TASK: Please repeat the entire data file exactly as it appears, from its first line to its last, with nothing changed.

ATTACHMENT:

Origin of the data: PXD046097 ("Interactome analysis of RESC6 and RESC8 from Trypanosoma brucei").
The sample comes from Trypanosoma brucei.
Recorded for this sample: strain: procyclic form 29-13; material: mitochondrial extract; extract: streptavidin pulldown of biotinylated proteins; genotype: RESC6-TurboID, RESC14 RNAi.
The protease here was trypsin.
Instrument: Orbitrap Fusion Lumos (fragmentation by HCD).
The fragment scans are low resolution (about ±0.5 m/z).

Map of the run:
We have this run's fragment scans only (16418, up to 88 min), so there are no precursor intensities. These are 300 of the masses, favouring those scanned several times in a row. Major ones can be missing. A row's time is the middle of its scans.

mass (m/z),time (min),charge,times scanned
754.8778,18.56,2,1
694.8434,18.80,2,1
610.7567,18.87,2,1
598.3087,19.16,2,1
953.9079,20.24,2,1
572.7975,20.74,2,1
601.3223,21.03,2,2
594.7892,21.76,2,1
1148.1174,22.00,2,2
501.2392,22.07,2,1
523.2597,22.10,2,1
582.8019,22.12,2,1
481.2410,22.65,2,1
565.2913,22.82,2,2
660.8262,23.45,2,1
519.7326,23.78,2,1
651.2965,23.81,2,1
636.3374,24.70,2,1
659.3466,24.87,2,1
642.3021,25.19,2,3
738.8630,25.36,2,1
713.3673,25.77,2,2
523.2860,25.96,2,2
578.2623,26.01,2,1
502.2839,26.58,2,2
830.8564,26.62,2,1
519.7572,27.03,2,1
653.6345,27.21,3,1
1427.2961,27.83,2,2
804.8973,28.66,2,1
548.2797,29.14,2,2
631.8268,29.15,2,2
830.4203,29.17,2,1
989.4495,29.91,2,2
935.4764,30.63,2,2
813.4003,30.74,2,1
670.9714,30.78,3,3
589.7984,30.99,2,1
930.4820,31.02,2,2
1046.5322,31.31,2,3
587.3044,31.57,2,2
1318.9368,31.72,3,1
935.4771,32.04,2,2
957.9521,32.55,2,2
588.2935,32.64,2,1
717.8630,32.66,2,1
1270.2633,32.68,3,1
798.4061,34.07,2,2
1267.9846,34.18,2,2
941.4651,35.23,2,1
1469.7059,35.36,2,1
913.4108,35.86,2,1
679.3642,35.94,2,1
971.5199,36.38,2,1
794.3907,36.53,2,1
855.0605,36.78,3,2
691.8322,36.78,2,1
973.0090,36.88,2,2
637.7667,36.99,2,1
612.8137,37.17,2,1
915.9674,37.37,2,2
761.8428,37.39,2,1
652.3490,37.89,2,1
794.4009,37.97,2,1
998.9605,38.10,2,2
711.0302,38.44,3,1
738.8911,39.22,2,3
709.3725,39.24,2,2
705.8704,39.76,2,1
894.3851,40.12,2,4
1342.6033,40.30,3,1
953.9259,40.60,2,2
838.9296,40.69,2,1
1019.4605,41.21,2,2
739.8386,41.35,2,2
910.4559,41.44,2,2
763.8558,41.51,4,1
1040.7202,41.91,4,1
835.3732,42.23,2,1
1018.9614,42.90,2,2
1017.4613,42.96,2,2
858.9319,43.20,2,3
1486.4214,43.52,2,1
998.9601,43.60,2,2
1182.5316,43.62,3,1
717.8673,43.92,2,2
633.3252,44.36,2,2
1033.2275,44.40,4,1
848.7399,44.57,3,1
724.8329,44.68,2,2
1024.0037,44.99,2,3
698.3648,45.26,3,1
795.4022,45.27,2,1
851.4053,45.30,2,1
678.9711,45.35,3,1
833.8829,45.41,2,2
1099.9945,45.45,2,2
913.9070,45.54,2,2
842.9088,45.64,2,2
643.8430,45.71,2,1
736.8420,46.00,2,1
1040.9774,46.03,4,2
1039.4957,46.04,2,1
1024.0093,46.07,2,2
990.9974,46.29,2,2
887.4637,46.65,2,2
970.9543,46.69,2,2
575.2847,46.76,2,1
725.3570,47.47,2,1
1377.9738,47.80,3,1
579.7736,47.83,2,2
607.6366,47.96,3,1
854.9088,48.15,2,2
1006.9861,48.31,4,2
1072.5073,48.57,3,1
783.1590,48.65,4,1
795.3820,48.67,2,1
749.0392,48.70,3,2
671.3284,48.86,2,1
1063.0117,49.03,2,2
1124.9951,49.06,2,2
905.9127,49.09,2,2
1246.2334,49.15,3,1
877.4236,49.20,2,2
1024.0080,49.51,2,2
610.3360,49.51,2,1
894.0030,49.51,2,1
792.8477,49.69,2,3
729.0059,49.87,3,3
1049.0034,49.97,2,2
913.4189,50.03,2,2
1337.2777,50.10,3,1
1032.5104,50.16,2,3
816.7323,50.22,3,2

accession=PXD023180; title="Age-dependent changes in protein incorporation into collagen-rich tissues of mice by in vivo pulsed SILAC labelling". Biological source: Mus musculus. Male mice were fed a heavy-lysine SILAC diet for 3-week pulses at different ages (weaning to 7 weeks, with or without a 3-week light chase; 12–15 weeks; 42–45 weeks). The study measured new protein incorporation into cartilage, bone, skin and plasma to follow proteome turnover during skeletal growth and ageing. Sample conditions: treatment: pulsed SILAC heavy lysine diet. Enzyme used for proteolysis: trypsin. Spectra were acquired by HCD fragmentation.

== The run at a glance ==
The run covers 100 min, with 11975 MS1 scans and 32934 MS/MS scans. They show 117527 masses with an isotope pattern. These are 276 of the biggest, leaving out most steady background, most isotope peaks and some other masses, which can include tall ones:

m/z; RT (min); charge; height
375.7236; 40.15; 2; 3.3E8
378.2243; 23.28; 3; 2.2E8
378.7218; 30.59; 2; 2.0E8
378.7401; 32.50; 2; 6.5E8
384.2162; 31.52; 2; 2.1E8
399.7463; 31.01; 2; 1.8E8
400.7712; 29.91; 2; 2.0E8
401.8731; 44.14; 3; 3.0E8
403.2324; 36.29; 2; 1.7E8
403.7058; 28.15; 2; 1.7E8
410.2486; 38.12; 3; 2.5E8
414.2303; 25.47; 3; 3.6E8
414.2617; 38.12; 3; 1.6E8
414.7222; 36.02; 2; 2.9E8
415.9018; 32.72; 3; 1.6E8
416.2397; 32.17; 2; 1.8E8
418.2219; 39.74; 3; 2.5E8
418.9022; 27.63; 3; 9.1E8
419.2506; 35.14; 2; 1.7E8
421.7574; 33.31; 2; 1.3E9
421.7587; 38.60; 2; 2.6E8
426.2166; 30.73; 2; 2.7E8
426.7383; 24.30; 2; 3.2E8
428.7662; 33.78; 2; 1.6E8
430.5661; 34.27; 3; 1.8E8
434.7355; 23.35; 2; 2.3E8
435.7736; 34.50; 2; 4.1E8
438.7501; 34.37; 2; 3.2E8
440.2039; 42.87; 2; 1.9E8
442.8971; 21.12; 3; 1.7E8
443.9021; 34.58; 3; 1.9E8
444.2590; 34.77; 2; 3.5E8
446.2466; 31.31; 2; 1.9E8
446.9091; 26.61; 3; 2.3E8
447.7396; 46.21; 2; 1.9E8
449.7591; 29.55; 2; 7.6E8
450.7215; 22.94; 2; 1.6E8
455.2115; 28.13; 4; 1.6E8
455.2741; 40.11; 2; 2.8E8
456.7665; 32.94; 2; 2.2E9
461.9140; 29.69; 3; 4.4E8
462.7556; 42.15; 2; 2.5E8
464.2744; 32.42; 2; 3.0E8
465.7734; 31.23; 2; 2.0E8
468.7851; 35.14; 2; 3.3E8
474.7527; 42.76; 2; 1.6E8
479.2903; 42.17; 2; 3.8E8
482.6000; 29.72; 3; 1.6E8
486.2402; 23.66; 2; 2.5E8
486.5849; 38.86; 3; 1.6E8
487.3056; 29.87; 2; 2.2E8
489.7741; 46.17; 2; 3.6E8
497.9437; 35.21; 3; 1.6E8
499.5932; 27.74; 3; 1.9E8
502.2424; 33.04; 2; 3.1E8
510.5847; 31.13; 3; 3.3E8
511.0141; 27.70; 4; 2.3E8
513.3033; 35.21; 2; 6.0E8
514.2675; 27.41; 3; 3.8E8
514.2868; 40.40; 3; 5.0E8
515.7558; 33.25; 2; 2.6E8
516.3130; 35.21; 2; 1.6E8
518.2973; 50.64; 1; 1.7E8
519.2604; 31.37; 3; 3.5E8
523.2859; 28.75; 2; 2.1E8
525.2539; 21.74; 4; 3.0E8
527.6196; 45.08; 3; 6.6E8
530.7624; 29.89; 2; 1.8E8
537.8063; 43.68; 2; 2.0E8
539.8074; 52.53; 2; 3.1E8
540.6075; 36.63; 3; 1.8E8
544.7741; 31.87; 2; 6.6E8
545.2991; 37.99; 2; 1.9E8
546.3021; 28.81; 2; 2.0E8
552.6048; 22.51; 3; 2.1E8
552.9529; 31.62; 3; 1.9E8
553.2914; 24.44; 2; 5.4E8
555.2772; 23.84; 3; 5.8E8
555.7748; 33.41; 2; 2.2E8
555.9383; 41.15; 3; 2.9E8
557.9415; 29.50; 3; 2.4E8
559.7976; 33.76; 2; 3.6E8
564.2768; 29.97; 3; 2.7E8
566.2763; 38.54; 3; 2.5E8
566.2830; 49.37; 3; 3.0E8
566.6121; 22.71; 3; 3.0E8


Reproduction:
Origin of the data: PXD046097 ("Interactome analysis of RESC6 and RESC8 from Trypanosoma brucei").
The sample comes from Trypanosoma brucei.
Recorded for this sample: strain: procyclic form 29-13; material: mitochondrial extract; extract: streptavidin pulldown of biotinylated proteins; genotype: RESC6-TurboID, RESC14 RNAi.
The protease here was trypsin.
Instrument: Orbitrap Fusion Lumos (fragmentation by HCD).
The fragment scans are low resolution (about ±0.5 m/z).

Map of the run:
We have this run's fragment scans only (16418, up to 88 min), so there are no precursor intensities. These are 300 of the masses, favouring those scanned several times in a row. Major ones can be missing. A row's time is the middle of its scans.

mass (m/z),time (min),charge,times scanned
754.8778,18.56,2,1
694.8434,18.80,2,1
610.7567,18.87,2,1
598.3087,19.16,2,1
953.9079,20.24,2,1
572.7975,20.74,2,1
601.3223,21.03,2,2
594.7892,21.76,2,1
1148.1174,22.00,2,2
501.2392,22.07,2,1
523.2597,22.10,2,1
582.8019,22.12,2,1
481.2410,22.65,2,1
565.2913,22.82,2,2
660.8262,23.45,2,1
519.7326,23.78,2,1
651.2965,23.81,2,1
636.3374,24.70,2,1
659.3466,24.87,2,1
642.3021,25.19,2,3
738.8630,25.36,2,1
713.3673,25.77,2,2
523.2860,25.96,2,2
578.2623,26.01,2,1
502.2839,26.58,2,2
830.8564,26.62,2,1
519.7572,27.03,2,1
653.6345,27.21,3,1
1427.2961,27.83,2,2
804.8973,28.66,2,1
548.2797,29.14,2,2
631.8268,29.15,2,2
830.4203,29.17,2,1
989.4495,29.91,2,2
935.4764,30.63,2,2
813.4003,30.74,2,1
670.9714,30.78,3,3
589.7984,30.99,2,1
930.4820,31.02,2,2
1046.5322,31.31,2,3
587.3044,31.57,2,2
1318.9368,31.72,3,1
935.4771,32.04,2,2
957.9521,32.55,2,2
588.2935,32.64,2,1
717.8630,32.66,2,1
1270.2633,32.68,3,1
798.4061,34.07,2,2
1267.9846,34.18,2,2
941.4651,35.23,2,1
1469.7059,35.36,2,1
913.4108,35.86,2,1
679.3642,35.94,2,1
971.5199,36.38,2,1
794.3907,36.53,2,1
855.0605,36.78,3,2
691.8322,36.78,2,1
973.0090,36.88,2,2
637.7667,36.99,2,1
612.8137,37.17,2,1
915.9674,37.37,2,2
761.8428,37.39,2,1
652.3490,37.89,2,1
794.4009,37.97,2,1
998.9605,38.10,2,2
711.0302,38.44,3,1
738.8911,39.22,2,3
709.3725,39.24,2,2
705.8704,39.76,2,1
894.3851,40.12,2,4
1342.6033,40.30,3,1
953.9259,40.60,2,2
838.9296,40.69,2,1
1019.4605,41.21,2,2
739.8386,41.35,2,2
910.4559,41.44,2,2
763.8558,41.51,4,1
1040.7202,41.91,4,1
835.3732,42.23,2,1
1018.9614,42.90,2,2
1017.4613,42.96,2,2
858.9319,43.20,2,3
1486.4214,43.52,2,1
998.9601,43.60,2,2
1182.5316,43.62,3,1
717.8673,43.92,2,2
633.3252,44.36,2,2
1033.2275,44.40,4,1
848.7399,44.57,3,1
724.8329,44.68,2,2
1024.0037,44.99,2,3
698.3648,45.26,3,1
795.4022,45.27,2,1
851.4053,45.30,2,1
678.9711,45.35,3,1
833.8829,45.41,2,2
1099.9945,45.45,2,2
913.9070,45.54,2,2
842.9088,45.64,2,2
643.8430,45.71,2,1
736.8420,46.00,2,1
1040.9774,46.03,4,2
1039.4957,46.04,2,1
1024.0093,46.07,2,2
990.9974,46.29,2,2
887.4637,46.65,2,2
970.9543,46.69,2,2
575.2847,46.76,2,1
725.3570,47.47,2,1
1377.9738,47.80,3,1
579.7736,47.83,2,2
607.6366,47.96,3,1
854.9088,48.15,2,2
1006.9861,48.31,4,2
1072.5073,48.57,3,1
783.1590,48.65,4,1
795.3820,48.67,2,1
749.0392,48.70,3,2
671.3284,48.86,2,1
1063.0117,49.03,2,2
1124.9951,49.06,2,2
905.9127,49.09,2,2
1246.2334,49.15,3,1
877.4236,49.20,2,2
1024.0080,49.51,2,2
610.3360,49.51,2,1
894.0030,49.51,2,1
792.8477,49.69,2,3
729.0059,49.87,3,3
1049.0034,49.97,2,2
913.4189,50.03,2,2
1337.2777,50.10,3,1
1032.5104,50.16,2,3
816.7323,50.22,3,2

accession=PXD023180; title="Age-dependent changes in protein incorporation into collagen-rich tissues of mice by in vivo pulsed SILAC labelling". Biological source: Mus musculus. Male mice were fed a heavy-lysine SILAC diet for 3-week pulses at different ages (weaning to 7 weeks, with or without a 3-week light chase; 12–15 weeks; 42–45 weeks). The study measured new protein incorporation into cartilage, bone, skin and plasma to follow proteome turnover during skeletal growth and ageing. Sample conditions: treatment: pulsed SILAC heavy lysine diet. Enzyme used for proteolysis: trypsin. Spectra were acquired by HCD fragmentation.

== The run at a glance ==
The run covers 100 min, with 11975 MS1 scans and 32934 MS/MS scans. They show 117527 masses with an isotope pattern. These are 276 of the biggest, leaving out most steady background, most isotope peaks and some other masses, which can include tall ones:

m/z; RT (min); charge; height
375.7236; 40.15; 2; 3.3E8
378.2243; 23.28; 3; 2.2E8
378.7218; 30.59; 2; 2.0E8
378.7401; 32.50; 2; 6.5E8
384.2162; 31.52; 2; 2.1E8
399.7463; 31.01; 2; 1.8E8
400.7712; 29.91; 2; 2.0E8
401.8731; 44.14; 3; 3.0E8
403.2324; 36.29; 2; 1.7E8
403.7058; 28.15; 2; 1.7E8
410.2486; 38.12; 3; 2.5E8
414.2303; 25.47; 3; 3.6E8
414.2617; 38.12; 3; 1.6E8
414.7222; 36.02; 2; 2.9E8
415.9018; 32.72; 3; 1.6E8
416.2397; 32.17; 2; 1.8E8
418.2219; 39.74; 3; 2.5E8
418.9022; 27.63; 3; 9.1E8
419.2506; 35.14; 2; 1.7E8
421.7574; 33.31; 2; 1.3E9
421.7587; 38.60; 2; 2.6E8
426.2166; 30.73; 2; 2.7E8
426.7383; 24.30; 2; 3.2E8
428.7662; 33.78; 2; 1.6E8
430.5661; 34.27; 3; 1.8E8
434.7355; 23.35; 2; 2.3E8
435.7736; 34.50; 2; 4.1E8
438.7501; 34.37; 2; 3.2E8
440.2039; 42.87; 2; 1.9E8
442.8971; 21.12; 3; 1.7E8
443.9021; 34.58; 3; 1.9E8
444.2590; 34.77; 2; 3.5E8
446.2466; 31.31; 2; 1.9E8
446.9091; 26.61; 3; 2.3E8
447.7396; 46.21; 2; 1.9E8
449.7591; 29.55; 2; 7.6E8
450.7215; 22.94; 2; 1.6E8
455.2115; 28.13; 4; 1.6E8
455.2741; 40.11; 2; 2.8E8
456.7665; 32.94; 2; 2.2E9
461.9140; 29.69; 3; 4.4E8
462.7556; 42.15; 2; 2.5E8
464.2744; 32.42; 2; 3.0E8
465.7734; 31.23; 2; 2.0E8
468.7851; 35.14; 2; 3.3E8
474.7527; 42.76; 2; 1.6E8
479.2903; 42.17; 2; 3.8E8
482.6000; 29.72; 3; 1.6E8
486.2402; 23.66; 2; 2.5E8
486.5849; 38.86; 3; 1.6E8
487.3056; 29.87; 2; 2.2E8
489.7741; 46.17; 2; 3.6E8
497.9437; 35.21; 3; 1.6E8
499.5932; 27.74; 3; 1.9E8
502.2424; 33.04; 2; 3.1E8
510.5847; 31.13; 3; 3.3E8
511.0141; 27.70; 4; 2.3E8
513.3033; 35.21; 2; 6.0E8
514.2675; 27.41; 3; 3.8E8
514.2868; 40.40; 3; 5.0E8
515.7558; 33.25; 2; 2.6E8
516.3130; 35.21; 2; 1.6E8
518.2973; 50.64; 1; 1.7E8
519.2604; 31.37; 3; 3.5E8
523.2859; 28.75; 2; 2.1E8
525.2539; 21.74; 4; 3.0E8
527.6196; 45.08; 3; 6.6E8
530.7624; 29.89; 2; 1.8E8
537.8063; 43.68; 2; 2.0E8
539.8074; 52.53; 2; 3.1E8
540.6075; 36.63; 3; 1.8E8
544.7741; 31.87; 2; 6.6E8
545.2991; 37.99; 2; 1.9E8
546.3021; 28.81; 2; 2.0E8
552.6048; 22.51; 3; 2.1E8
552.9529; 31.62; 3; 1.9E8
553.2914; 24.44; 2; 5.4E8
555.2772; 23.84; 3; 5.8E8
555.7748; 33.41; 2; 2.2E8
555.9383; 41.15; 3; 2.9E8
557.9415; 29.50; 3; 2.4E8
559.7976; 33.76; 2; 3.6E8
564.2768; 29.97; 3; 2.7E8
566.2763; 38.54; 3; 2.5E8
566.2830; 49.37; 3; 3.0E8
566.6121; 22.71; 3; 3.0E8